Millville, Ocean View talking police


Extending some public safety services to Millville is once again a topic of conversation in Ocean View, as the town prepares a response to a request from Millville Mayor Don Minyon to “discuss the details of Ocean View’s possibly providing public safety services to the Town of Millville. The topic is set to be discussed at the June 8 Ocean View town council meeting.

On the agenda for the meeting is the consideration of and possible voting on a “resolution to authorize the mayor and one other member of the town council, supported by the town manager, the chief of police and the finance director to meet with the mayor of Millville, pursuant to their request to discuss the details of Ocean View’s possibly providing public safety services to the Town of Millville.”

Ocean View Mayor Gordon Wood said last May that the ball was in Millville’s court concerning any action on the issue. At the May 12, 2009, council meeting, Wood said, “4-0 and we wait for Millville.”

Councilman Bob Lawless had proposed a resolution to enter into a temporary agreement in which Ocean View police would take some responsibility for patrolling Millville in an off-duty type setting, saying it could be a good way to gauge the situation before anything was finalized. The council voted 4-0 in favor of the resolution and the mayor repeated, “We can only respond to a request from Millville. We wait for them to make a decision.”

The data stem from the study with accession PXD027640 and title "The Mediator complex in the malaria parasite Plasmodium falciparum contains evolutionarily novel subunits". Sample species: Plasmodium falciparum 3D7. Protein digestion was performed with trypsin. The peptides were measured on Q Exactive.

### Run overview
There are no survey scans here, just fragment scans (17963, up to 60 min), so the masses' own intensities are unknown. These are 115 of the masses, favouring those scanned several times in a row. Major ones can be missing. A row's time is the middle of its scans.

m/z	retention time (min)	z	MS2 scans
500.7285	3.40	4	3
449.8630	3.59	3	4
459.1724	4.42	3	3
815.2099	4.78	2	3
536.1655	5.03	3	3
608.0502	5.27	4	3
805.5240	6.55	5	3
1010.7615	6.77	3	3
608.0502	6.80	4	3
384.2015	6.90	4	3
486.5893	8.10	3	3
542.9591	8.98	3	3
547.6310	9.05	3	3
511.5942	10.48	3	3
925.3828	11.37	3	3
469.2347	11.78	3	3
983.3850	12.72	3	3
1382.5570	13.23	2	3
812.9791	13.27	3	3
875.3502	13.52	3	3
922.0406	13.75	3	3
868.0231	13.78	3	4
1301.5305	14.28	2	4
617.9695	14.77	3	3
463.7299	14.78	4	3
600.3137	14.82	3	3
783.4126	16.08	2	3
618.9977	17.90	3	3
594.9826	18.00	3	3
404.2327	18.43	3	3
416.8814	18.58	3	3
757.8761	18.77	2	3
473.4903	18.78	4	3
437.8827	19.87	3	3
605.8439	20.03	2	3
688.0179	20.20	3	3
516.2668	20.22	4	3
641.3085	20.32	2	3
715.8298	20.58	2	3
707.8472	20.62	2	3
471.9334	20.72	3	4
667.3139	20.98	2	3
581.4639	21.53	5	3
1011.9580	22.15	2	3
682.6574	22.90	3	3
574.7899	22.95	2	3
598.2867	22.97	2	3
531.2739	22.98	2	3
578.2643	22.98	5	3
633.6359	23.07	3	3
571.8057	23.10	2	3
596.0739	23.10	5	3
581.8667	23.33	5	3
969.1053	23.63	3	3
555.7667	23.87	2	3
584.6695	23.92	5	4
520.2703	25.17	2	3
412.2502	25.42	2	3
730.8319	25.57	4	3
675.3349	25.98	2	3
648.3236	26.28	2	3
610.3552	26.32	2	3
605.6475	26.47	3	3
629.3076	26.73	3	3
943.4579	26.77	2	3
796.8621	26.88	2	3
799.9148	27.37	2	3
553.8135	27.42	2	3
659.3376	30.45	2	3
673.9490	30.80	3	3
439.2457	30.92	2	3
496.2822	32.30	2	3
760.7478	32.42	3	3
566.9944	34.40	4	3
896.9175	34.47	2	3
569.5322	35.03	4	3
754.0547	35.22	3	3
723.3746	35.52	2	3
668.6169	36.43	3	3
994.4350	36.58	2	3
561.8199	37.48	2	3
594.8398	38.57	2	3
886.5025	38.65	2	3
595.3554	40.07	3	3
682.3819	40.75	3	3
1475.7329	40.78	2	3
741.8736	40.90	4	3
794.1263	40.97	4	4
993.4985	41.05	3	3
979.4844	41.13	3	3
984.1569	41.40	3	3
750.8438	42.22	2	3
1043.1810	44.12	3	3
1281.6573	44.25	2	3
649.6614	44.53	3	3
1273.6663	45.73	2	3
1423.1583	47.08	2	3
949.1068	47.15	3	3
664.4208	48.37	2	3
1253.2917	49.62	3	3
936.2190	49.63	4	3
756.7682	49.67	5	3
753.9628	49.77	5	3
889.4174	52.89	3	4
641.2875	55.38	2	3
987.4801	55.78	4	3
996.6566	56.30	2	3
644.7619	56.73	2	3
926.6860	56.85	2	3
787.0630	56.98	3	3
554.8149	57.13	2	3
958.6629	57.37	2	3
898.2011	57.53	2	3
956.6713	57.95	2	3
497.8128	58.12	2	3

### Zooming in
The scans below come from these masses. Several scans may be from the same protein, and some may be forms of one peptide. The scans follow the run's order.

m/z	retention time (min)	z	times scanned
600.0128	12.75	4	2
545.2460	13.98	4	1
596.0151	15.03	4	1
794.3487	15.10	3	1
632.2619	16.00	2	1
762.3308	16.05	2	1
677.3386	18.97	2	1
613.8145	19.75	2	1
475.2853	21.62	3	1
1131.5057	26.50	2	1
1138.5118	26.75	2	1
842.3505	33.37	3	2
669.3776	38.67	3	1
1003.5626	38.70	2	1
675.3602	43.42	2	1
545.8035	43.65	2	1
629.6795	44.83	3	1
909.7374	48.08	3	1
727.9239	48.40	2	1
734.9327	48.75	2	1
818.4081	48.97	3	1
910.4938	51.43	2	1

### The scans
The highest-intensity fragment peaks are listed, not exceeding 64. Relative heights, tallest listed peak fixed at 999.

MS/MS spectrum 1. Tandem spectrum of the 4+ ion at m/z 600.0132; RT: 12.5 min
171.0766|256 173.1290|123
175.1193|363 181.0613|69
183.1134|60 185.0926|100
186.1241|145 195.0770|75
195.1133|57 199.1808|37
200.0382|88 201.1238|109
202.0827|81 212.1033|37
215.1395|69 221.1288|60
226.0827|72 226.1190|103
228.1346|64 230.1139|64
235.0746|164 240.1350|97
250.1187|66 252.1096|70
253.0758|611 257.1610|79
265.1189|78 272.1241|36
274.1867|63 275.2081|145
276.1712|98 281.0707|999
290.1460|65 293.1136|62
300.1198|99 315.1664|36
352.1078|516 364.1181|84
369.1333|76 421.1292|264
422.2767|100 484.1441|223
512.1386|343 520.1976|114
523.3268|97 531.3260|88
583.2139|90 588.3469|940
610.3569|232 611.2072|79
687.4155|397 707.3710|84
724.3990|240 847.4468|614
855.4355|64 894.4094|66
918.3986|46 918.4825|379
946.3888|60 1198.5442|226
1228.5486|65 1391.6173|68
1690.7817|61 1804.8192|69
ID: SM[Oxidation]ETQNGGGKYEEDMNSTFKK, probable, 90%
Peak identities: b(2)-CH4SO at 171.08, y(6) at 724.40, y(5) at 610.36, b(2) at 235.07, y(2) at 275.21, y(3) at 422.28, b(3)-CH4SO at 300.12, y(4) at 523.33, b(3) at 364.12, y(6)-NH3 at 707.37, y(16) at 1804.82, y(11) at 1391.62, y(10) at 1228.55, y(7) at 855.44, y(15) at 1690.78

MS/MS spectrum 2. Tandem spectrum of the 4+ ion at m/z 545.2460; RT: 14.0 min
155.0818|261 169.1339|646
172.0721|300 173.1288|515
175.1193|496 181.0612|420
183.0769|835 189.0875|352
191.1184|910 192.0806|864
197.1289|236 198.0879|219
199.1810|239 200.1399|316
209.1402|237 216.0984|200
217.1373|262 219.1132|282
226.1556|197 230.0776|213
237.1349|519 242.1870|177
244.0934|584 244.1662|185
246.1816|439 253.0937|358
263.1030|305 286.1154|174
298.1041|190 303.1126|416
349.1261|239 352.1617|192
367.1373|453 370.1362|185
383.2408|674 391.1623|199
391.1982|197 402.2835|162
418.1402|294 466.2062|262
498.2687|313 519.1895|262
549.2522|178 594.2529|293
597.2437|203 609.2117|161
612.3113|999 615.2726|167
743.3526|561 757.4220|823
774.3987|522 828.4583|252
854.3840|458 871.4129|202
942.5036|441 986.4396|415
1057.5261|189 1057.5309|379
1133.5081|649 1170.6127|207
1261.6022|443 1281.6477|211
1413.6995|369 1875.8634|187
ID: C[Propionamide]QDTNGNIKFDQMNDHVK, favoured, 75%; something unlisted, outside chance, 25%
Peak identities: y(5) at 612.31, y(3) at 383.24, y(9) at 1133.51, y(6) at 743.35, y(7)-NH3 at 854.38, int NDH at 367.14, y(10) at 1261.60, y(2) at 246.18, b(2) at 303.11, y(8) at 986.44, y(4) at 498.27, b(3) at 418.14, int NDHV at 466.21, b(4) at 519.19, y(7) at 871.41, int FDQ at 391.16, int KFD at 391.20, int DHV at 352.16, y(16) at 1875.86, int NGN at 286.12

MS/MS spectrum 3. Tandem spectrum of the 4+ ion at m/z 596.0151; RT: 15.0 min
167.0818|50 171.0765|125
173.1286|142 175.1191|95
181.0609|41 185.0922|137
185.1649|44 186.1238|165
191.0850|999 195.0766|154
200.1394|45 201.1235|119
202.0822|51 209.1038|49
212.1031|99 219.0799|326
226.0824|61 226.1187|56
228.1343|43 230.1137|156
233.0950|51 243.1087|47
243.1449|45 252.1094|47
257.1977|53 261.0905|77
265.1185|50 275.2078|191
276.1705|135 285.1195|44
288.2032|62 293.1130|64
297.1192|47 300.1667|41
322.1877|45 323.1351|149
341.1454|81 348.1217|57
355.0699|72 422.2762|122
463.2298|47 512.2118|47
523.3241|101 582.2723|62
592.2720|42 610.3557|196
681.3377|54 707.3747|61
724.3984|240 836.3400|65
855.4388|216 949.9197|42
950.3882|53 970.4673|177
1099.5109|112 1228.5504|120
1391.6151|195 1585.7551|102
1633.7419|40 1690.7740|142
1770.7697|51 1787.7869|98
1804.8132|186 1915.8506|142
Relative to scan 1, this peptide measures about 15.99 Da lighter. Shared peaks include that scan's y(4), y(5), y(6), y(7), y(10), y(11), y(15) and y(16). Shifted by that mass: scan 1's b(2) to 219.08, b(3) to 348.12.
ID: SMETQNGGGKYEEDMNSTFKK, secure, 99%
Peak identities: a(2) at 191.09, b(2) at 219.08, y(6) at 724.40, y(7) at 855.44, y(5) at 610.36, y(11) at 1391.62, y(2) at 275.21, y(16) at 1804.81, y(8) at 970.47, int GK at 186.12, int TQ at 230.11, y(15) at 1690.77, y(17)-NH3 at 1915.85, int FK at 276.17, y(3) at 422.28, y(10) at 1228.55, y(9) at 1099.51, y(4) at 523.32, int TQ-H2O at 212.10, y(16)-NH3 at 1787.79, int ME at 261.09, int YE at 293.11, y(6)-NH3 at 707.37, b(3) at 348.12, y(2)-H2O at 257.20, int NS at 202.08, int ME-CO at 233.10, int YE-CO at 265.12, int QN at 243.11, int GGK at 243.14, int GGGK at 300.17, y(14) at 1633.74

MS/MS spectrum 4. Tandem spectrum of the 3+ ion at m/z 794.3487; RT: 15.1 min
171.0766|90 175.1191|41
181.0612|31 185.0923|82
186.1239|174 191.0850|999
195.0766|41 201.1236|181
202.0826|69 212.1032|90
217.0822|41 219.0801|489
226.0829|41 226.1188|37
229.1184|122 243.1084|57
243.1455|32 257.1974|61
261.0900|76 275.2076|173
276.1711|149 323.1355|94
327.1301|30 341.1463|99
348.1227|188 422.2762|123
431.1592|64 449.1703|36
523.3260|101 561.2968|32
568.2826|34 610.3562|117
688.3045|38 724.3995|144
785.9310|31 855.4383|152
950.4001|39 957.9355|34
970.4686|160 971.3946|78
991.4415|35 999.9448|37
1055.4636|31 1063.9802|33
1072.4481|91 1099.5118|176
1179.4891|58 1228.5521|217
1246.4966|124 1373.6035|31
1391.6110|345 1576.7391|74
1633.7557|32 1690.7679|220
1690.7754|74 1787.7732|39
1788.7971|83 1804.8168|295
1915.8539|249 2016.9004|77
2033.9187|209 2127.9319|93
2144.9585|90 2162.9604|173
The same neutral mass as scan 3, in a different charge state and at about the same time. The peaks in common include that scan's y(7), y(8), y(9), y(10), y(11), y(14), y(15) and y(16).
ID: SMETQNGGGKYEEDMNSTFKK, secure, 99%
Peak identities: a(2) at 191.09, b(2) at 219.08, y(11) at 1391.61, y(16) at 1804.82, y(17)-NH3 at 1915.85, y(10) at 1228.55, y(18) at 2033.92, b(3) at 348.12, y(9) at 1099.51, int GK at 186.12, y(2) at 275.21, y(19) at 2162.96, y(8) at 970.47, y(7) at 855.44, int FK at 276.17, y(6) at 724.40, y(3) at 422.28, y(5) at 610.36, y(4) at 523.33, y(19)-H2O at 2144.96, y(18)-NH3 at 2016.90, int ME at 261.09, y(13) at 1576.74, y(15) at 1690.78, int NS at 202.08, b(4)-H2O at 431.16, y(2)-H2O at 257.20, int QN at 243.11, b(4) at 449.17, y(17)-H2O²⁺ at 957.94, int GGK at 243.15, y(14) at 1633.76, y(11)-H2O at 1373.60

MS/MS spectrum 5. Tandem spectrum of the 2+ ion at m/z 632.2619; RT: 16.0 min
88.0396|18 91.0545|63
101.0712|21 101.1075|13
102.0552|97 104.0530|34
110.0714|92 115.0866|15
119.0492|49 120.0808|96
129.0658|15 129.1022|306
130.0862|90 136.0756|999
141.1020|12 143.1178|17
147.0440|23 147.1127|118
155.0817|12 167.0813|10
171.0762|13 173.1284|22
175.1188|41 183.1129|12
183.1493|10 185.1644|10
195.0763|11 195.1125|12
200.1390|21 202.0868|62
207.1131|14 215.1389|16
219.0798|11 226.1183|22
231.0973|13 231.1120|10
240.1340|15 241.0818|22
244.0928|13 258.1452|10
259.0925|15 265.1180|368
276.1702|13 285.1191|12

Comments at that meeting from Ocean View residents ran the gamut from believing it was a good idea to a decidedly more conservative approach of making the town’s borders more concrete as far as police service was concerned.

Residents Bill Olsen and Richard Birkmeyer were in agreement at the time that a regional police force was a good idea, but Olsen said he was not in support of officers patrolling Millville in a “moonlighting” capacity, in which it would be on a part-time basis.

Resident Elaine Herbert said the idea is not something to be looked into lightly and that she felt Ocean View should “take care of their own” and refuse to respond to calls from outside areas.

Herbert likened it to maintaining border control and the Town of Ocean View doing charity work for other towns, before Chief Ken McLaughlin interjected at that point in the discussion.

“Millville seems to be getting a bad rap here,” he said. “For the record, we’ve never asked them for a dime. And if we presented them with this, they would gladly compensate us. They deeply appreciate what we are doing. We simply can’t say no. If Mrs. Herbert is getting attacked in the Food Lion parking lot, I’m not going to tell my officers they can’t go because it’s in Millville.”

This week, Wood pointed out that a “regional police force” was not the topic of conversation and moved to quash rumors that Ocean View was trying to take over the Bethany Beach and South Bethany Beach departments.

“I don’t know who would start such rumors,” he said, offering that the rumor had no basis in fact and that nobody pay attention to it. The resolution offered for this Tuesday night’s meeting simply starts a conversation at the request of Millville, the mayor said.

Debbie Botchie, town manager in Millville, said that they are simply “exploring opportunities to reduce cost and improve response time,” emphasizing that no agreements have been made.